pictured:Legislator Baskin (center) with local artists including John Baker to her right and Lorna Hill to her left.
New questions and mentoring opportunities will make the process more responsive to smaller organizations.
Erie County Legislature Chair April N. M. Baskin joined with representatives from the Poloncarz administration and representatives from local arts organizations to mark an important change to the application process for the county’s arts and cultural funding. Updates will include revisions to the short form for smaller organizations and questions that will help determine if an organization’s mission includes a focus on highlighting the experiences of those in poverty or social injustice.
The revisions also include eliminating time consuming portions of the short form application such as lengthy essays which are often a completion barrier for smaller arts groups who do not have an in-house grant writer or full time staff. In addition, there will be a series of mentoring workshops throughout the application window.
This new application is aimed at groups with operating budgets of less than $250,000 who may have previously found the County process confusing and difficult given their smaller size and limited staff.
“Erie County Government listened to the call to make local government more equitable and responsive to the communities it serves,” said Baskin who last year vowed to support local artists in Erie County. “I know that working together; we can lay the groundwork for a renaissance in Buffalo’s arts community in the 21st century.”
Smaller arts organizations whose mission is to tackle social justice through creative outlets are often small in administrative staff numbers, which makes sustainability difficult. But Baskin believes that their work can provide perspectives that are missing from our region’s current cultural offerings.
“Our smaller arts organizations highlight poverty, racial injustice and sexism, they are housed in communities whose residents have limited access and opportunities to develop their artistic abilities,” noted Baskin.
“These institutions are creating free after-school programs that highlight the undiscovered talents of children whose parents are working multiple jobs to keep food on the table. These organizations challenge systemic customs and laws that marginalized the oppressed. These organizations tell the stories of those so often silenced and ask us to reflect and reconsider our priorities, our politics, and how we value one another. These organizations deserve to thrive. They deserve an opportunity to grow, to reach wider audiences. Day by day, it is their work that pushes us out of our comfort zones and interrogates our complacencies.”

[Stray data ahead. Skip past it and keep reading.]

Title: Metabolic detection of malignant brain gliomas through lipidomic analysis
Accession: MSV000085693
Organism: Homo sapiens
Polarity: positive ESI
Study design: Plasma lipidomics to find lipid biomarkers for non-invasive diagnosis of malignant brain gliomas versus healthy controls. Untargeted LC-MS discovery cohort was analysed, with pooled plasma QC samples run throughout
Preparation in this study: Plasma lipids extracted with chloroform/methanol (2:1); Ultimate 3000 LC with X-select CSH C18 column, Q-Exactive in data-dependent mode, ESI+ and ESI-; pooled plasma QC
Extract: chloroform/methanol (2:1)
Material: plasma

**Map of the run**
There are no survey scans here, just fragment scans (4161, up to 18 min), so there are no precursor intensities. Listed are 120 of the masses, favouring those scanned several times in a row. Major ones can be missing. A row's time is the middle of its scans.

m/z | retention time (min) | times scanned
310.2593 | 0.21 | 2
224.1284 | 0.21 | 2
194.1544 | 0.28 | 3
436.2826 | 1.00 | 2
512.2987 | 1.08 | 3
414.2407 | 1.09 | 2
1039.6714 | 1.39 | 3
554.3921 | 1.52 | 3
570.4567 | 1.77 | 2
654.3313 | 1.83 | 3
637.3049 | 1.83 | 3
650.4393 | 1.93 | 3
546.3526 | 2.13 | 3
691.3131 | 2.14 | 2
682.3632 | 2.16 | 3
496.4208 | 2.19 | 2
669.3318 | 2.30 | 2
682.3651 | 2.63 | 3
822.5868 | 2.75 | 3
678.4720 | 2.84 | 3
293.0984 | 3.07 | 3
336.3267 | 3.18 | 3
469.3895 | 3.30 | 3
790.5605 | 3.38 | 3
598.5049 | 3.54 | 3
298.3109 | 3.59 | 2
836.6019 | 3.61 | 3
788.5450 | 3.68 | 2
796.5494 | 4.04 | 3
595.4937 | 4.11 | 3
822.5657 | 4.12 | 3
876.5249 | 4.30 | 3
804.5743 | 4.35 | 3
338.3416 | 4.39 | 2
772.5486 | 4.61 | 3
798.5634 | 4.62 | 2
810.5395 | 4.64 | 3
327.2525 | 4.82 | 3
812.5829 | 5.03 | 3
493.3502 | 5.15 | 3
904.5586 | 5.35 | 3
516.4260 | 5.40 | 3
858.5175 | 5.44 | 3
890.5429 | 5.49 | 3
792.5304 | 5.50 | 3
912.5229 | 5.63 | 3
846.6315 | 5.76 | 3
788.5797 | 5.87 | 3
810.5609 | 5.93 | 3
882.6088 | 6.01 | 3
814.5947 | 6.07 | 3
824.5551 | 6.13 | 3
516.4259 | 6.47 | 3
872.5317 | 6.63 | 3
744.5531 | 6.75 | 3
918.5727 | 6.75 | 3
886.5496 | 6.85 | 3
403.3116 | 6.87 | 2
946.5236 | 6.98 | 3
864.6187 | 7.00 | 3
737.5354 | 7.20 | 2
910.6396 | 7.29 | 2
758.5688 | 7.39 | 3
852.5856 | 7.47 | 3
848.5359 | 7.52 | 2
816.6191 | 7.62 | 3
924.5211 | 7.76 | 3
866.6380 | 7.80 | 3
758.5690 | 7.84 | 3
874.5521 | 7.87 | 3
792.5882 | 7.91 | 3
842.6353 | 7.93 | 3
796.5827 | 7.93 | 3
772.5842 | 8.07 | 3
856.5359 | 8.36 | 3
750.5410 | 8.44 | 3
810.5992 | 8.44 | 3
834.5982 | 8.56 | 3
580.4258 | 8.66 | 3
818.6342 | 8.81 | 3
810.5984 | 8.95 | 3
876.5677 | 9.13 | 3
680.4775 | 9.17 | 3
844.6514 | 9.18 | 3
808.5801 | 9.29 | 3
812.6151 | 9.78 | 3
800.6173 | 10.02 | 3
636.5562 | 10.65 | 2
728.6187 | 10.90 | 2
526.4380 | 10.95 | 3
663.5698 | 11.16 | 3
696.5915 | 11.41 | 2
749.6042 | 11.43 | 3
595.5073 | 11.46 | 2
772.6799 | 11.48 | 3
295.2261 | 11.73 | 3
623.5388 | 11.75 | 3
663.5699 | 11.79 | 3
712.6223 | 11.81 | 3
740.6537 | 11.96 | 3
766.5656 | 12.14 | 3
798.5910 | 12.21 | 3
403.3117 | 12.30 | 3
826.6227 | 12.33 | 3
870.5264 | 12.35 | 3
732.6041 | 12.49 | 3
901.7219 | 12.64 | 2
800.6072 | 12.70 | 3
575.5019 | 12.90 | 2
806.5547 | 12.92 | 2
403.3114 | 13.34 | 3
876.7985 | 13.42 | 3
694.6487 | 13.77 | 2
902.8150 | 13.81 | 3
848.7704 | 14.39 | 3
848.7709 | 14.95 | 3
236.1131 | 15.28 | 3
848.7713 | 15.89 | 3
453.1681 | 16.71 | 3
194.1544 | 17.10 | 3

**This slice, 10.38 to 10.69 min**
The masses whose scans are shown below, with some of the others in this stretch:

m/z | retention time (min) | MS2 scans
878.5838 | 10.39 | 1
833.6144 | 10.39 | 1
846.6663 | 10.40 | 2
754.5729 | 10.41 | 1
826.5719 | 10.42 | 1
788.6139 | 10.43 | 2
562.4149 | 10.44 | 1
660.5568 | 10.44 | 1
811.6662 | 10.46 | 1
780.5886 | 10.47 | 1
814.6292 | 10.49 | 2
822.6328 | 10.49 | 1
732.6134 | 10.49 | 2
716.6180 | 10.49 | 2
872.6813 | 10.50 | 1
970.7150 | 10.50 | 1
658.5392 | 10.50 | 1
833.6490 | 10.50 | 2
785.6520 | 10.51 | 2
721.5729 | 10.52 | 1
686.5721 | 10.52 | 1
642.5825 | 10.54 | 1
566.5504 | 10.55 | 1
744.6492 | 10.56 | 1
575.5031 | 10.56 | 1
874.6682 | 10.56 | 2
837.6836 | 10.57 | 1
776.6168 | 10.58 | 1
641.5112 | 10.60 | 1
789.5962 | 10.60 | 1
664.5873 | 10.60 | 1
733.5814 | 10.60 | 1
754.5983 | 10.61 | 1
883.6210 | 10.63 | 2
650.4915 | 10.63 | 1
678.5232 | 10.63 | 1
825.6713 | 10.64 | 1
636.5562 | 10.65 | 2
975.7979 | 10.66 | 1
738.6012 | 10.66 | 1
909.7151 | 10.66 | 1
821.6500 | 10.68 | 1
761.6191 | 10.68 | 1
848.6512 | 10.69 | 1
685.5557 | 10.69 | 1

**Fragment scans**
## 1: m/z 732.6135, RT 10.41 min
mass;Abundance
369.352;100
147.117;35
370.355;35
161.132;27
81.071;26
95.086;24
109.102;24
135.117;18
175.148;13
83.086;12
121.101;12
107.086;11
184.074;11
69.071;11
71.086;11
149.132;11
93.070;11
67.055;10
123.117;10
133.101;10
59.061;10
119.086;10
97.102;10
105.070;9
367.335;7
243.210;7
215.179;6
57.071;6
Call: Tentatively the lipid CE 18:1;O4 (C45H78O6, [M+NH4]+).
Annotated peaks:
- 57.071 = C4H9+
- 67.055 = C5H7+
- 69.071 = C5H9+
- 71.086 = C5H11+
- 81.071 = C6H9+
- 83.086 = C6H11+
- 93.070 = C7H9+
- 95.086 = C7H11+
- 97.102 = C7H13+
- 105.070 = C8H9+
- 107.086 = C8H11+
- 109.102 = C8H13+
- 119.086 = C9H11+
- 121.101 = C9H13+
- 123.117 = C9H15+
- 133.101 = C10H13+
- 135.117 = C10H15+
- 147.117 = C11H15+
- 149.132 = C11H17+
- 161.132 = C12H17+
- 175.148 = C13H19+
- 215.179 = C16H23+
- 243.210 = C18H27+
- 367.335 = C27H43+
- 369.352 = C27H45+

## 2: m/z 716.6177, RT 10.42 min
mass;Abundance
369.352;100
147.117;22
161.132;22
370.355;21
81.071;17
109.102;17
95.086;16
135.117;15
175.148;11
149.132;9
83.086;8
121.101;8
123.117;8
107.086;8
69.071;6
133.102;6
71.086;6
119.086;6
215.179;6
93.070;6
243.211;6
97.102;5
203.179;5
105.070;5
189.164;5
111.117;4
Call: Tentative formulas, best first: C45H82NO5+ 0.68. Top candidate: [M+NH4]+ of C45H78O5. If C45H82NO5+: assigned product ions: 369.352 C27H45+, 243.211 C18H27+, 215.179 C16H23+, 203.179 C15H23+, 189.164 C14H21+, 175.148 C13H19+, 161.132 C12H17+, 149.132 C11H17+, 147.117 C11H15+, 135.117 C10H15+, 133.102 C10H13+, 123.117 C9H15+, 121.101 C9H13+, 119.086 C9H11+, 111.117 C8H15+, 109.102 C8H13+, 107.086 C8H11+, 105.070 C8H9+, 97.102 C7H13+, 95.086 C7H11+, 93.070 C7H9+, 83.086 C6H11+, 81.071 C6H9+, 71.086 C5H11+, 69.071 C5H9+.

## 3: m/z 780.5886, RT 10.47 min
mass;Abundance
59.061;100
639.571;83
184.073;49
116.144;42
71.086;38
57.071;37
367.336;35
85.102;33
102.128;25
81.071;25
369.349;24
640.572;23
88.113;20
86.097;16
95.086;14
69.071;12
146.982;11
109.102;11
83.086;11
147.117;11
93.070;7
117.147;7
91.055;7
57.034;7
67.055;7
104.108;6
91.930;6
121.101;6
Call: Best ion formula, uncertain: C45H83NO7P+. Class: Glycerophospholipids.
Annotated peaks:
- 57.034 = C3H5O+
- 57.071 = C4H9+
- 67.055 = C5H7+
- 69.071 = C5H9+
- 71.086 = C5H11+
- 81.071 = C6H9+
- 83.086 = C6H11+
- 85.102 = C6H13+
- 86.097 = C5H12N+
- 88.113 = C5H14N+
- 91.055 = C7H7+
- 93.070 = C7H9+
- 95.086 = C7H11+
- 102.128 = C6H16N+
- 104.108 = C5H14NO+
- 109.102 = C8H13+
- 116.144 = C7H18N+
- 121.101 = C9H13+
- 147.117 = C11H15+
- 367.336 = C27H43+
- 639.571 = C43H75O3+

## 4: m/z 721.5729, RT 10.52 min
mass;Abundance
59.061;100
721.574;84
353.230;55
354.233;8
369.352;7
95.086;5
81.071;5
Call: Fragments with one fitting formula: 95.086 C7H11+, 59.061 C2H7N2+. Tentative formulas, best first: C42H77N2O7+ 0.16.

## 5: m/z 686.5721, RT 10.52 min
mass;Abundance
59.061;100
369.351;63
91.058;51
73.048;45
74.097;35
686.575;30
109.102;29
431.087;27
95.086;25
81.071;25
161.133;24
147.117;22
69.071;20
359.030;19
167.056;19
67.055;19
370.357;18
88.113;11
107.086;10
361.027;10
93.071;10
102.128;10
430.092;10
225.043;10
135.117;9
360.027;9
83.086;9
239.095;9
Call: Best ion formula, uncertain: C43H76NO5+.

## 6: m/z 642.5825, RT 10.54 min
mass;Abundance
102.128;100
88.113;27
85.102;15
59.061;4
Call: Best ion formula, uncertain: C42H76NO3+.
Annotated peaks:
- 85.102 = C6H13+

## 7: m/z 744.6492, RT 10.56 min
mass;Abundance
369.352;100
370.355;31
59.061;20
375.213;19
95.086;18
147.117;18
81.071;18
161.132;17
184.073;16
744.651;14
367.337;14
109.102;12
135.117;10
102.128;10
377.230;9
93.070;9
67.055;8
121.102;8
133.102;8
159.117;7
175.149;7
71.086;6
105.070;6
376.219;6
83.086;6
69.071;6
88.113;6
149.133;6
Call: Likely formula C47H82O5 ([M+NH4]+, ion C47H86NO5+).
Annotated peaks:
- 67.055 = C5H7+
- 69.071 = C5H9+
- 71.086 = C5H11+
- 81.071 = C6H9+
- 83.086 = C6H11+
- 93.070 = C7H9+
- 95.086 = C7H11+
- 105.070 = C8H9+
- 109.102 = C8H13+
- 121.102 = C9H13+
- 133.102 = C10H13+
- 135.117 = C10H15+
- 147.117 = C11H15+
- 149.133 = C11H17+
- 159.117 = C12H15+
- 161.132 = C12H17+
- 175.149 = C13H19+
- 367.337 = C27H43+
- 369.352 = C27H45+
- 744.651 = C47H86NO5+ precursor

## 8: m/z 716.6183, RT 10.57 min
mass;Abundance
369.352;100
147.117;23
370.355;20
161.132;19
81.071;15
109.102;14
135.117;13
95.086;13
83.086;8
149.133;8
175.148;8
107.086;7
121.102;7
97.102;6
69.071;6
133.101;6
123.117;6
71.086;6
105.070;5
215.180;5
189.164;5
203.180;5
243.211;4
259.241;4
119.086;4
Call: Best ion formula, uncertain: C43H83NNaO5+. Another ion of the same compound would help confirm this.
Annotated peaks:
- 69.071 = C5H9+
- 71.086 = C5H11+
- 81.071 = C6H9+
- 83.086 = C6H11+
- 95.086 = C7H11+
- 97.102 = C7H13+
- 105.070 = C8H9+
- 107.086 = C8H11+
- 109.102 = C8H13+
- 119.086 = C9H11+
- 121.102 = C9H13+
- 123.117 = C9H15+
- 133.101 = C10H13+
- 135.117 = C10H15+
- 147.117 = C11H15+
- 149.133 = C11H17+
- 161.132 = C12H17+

Baskin has been working with local artists and members of the WNY Urban Arts Collective and Frontline Arts Buffalo to better understand the challenges these smaller groups face.
Late lastyear, she convened a round table group of local artists and the community’s major artinstitutions. At this town hall, local artists voiced their concerns with the application process to the Erie County Cultural Resources Advisory Board, the organization who makes recommendations to the County Executive’s Office for budgeted cultural funding. Opening thisdialogue paved the way for future conversations directly with the Department of Environment &Planning that ultimately lead to the much needed revisions in this year’s application.
Using the insights gained from those sessions, Baskin reached out to the Poloncarz Administration to see if the arts and cultural process could be designed to be more responsive to the needs of smaller organizations.
Frontline Arts Buffalo has spearheaded the campaign to make sure Erie County is moreinclusive of diverse arts groups. . Their focus on serving underrepresented and low-income communities has made them powerful advocates for local artists in the City of Buffalo.
Lorna Hill from Frontline Arts and the Ujima Theatre Company praised this first step to bridge the gap between our established institutions and the vibrant smaller organizations and individuals who have so much to contribute. “This is a stunning victory for local artists,” said Lorna C. Hill, founder of Ujima TheaterCompany and a member of the Frontline Arts Collaborative. “We approached the administration and discovered open hearts and open minds. I am confident that this is the beginning of a process that will leader to greater support for local artists.”
Baskin was pleased to note the Albright Knox’s Open House: Domestic Thresholds exhibit at the Northland Workforce Training Center, which features East Side artist, Rodney Taylor. Rodney unfortunately passed away a few months ago, but his work continues to shed light on life on the East Side of Buffalo. Baskin wants to build on this exposure by pursuing more dialogue with leadership at Albright-Knox and Northland and other large institutions in order to discuss more inclusion and partnerships with smaller arts organizations.
John Baker, a local artist who has been advocating on behalf of Buffalo’s artistic community for forty years voiced his support for the changes.
Applications for arts and cultural funding are available on the Department of Environment & Planning website. For more information, please visit: www.erie.gov/environment/ and look for the section entitled “Cultural Funding”. The standard application for groups with operating budgets about $250,000 will also be available on this site.
Please visit Legislator Baskin’s page at www.erie.gov/baskin/ for updates on future mentorship workshops which will be conducted at various community locations to assist in the understanding and completion of this process.